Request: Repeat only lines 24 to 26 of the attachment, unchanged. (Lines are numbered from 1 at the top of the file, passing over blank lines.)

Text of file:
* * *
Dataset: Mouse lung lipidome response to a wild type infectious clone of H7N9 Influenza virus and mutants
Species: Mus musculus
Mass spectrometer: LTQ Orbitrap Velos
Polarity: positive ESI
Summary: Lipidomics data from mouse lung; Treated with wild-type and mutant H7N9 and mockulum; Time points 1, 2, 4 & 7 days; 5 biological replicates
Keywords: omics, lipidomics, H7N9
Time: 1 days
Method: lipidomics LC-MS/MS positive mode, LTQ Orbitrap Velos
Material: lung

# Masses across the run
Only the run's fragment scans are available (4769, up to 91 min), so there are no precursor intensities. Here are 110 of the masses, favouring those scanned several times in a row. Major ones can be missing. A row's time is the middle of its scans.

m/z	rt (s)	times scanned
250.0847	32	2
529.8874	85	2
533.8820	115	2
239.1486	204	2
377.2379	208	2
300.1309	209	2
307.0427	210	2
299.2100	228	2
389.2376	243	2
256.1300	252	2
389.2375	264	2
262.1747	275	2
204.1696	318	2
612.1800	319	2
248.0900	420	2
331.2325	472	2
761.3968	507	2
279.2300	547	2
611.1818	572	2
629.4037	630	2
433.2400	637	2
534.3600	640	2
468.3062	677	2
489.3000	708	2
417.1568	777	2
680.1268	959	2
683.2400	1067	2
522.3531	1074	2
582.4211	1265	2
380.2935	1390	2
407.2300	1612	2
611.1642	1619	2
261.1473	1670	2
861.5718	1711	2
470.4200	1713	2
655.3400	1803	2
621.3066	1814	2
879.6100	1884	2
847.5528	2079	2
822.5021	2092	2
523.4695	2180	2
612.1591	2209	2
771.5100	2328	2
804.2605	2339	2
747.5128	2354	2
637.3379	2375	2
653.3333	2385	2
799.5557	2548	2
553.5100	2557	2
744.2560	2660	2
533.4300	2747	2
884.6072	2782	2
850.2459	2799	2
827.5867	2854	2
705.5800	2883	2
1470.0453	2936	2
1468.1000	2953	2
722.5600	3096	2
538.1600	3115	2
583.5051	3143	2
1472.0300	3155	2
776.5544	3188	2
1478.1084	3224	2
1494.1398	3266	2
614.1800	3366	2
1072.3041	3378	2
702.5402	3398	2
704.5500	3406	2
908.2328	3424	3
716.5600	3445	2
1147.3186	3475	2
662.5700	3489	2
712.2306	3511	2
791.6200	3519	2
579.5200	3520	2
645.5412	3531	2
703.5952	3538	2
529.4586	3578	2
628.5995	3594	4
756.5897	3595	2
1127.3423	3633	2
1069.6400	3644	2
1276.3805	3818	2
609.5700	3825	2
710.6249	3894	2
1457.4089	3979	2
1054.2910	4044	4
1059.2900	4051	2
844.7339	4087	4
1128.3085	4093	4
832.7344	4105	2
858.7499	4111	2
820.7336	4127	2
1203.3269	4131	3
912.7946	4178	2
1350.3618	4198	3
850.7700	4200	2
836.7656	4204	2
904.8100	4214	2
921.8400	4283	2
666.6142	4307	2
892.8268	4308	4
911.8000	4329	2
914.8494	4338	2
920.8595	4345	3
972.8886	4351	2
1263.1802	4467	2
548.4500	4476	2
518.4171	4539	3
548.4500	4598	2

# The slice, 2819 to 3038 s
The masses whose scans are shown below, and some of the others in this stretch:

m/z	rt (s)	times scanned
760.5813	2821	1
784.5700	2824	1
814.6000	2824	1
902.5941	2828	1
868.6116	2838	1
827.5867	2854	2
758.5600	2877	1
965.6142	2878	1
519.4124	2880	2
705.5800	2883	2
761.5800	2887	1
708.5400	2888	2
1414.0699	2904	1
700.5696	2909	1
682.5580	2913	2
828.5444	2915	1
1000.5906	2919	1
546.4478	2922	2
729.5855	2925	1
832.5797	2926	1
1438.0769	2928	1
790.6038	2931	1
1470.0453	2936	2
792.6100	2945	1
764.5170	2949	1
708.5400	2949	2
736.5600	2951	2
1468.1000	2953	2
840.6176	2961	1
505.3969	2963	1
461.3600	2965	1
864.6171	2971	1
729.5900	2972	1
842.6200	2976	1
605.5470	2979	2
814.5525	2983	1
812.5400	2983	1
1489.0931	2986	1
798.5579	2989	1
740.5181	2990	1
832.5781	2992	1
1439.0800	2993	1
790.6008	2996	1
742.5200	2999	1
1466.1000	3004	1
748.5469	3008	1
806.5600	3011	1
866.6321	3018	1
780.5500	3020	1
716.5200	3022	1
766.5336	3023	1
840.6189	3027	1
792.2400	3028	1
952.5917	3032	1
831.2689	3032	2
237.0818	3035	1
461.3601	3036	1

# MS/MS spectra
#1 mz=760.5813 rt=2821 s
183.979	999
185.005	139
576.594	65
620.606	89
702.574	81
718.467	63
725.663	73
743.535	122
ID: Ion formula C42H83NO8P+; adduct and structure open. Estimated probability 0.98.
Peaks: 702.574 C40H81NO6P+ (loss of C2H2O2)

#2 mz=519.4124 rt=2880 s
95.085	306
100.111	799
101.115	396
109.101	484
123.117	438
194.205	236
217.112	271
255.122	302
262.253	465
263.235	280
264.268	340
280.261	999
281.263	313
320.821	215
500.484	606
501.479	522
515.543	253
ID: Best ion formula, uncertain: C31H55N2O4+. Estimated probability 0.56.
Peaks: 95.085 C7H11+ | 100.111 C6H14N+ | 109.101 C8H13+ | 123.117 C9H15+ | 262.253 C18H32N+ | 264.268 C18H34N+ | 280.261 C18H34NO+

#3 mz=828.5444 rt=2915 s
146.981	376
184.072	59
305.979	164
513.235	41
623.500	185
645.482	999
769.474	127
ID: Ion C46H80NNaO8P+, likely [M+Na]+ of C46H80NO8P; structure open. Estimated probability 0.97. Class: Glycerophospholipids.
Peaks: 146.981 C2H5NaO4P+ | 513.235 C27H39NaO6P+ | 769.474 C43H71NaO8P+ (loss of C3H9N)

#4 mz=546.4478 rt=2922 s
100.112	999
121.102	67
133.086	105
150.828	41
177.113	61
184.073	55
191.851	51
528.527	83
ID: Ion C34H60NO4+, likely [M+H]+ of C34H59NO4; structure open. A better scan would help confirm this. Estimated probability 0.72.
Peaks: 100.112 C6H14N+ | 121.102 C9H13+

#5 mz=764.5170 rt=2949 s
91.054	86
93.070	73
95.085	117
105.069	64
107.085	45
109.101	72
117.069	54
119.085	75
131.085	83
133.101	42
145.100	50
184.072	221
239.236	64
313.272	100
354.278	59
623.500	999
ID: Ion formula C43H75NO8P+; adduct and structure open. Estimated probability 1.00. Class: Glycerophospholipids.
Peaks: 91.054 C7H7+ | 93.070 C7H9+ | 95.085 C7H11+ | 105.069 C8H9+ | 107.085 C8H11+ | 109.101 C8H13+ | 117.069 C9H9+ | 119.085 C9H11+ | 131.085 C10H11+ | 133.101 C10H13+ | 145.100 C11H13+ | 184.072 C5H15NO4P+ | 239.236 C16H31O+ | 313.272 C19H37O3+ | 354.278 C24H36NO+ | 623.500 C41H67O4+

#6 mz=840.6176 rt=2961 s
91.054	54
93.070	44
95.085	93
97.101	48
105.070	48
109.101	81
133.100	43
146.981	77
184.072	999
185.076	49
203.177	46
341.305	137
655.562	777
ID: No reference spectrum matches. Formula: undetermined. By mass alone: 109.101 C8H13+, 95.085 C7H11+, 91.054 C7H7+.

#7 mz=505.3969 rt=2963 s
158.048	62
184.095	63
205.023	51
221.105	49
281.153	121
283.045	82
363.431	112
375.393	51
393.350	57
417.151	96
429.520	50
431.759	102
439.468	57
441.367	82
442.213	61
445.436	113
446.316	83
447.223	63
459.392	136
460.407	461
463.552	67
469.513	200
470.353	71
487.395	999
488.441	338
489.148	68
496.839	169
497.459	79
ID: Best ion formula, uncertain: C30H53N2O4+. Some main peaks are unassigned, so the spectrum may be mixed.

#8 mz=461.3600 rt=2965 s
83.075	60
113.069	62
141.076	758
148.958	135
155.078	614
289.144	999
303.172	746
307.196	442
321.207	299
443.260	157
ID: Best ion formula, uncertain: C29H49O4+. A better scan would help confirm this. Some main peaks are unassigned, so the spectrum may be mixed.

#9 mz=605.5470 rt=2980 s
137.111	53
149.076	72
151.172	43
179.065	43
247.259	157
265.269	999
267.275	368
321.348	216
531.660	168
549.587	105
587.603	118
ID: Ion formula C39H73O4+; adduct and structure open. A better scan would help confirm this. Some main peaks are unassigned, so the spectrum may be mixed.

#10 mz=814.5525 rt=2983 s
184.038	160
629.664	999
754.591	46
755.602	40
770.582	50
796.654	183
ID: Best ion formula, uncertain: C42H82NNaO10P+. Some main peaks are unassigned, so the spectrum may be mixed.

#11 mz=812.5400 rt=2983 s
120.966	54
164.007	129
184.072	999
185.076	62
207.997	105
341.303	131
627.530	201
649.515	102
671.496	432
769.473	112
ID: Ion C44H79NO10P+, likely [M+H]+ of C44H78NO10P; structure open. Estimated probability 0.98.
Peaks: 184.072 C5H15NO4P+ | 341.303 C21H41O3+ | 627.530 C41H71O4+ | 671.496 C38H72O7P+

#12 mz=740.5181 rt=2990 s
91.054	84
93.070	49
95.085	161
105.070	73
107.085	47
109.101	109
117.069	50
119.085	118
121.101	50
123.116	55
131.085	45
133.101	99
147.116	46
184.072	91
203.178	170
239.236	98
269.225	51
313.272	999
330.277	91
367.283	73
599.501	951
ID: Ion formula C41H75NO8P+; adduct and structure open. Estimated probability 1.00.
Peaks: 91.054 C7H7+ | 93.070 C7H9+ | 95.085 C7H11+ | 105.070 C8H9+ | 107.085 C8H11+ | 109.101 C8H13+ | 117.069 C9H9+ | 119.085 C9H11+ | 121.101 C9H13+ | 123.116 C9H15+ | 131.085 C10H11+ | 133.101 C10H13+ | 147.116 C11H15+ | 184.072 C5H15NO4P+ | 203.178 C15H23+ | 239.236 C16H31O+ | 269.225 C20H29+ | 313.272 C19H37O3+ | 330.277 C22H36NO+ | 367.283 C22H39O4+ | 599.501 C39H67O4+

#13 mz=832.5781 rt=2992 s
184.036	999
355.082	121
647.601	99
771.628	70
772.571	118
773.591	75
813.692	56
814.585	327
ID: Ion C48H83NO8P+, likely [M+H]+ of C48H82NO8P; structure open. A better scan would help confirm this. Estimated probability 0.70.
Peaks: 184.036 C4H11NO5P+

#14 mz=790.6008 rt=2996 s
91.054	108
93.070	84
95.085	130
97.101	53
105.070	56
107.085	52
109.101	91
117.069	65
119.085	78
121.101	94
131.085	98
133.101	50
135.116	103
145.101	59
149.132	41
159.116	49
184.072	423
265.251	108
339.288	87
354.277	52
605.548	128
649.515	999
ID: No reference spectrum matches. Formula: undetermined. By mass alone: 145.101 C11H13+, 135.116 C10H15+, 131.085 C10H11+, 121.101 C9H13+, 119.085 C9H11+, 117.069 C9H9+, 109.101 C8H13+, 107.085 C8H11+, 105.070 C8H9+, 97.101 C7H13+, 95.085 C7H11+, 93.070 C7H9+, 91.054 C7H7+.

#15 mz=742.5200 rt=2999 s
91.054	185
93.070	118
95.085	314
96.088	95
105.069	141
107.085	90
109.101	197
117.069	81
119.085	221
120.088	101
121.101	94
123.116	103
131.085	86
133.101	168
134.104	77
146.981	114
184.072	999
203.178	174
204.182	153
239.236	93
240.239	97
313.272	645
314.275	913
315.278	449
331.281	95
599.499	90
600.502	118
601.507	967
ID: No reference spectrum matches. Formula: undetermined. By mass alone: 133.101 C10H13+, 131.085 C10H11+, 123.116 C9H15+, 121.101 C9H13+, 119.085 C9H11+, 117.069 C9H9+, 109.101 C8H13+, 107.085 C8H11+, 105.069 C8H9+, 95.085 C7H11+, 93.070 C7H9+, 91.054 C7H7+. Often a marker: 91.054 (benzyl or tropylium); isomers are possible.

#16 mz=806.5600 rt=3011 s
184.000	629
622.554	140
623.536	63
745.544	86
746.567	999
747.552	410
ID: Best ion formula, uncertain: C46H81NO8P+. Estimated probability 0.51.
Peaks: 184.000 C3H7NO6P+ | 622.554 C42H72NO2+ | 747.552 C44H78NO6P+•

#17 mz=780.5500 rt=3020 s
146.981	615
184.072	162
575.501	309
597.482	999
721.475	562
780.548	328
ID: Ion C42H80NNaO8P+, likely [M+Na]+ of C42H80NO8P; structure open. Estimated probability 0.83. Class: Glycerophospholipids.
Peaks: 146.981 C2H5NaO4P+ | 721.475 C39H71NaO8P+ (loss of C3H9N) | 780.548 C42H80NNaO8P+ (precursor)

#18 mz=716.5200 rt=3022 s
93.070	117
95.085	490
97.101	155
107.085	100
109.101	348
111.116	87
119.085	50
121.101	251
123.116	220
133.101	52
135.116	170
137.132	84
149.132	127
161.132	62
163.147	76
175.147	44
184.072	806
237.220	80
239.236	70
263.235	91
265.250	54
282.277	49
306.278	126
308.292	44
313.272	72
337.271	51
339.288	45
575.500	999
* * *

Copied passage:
262.1747	275	2
204.1696	318	2
612.1800	319	2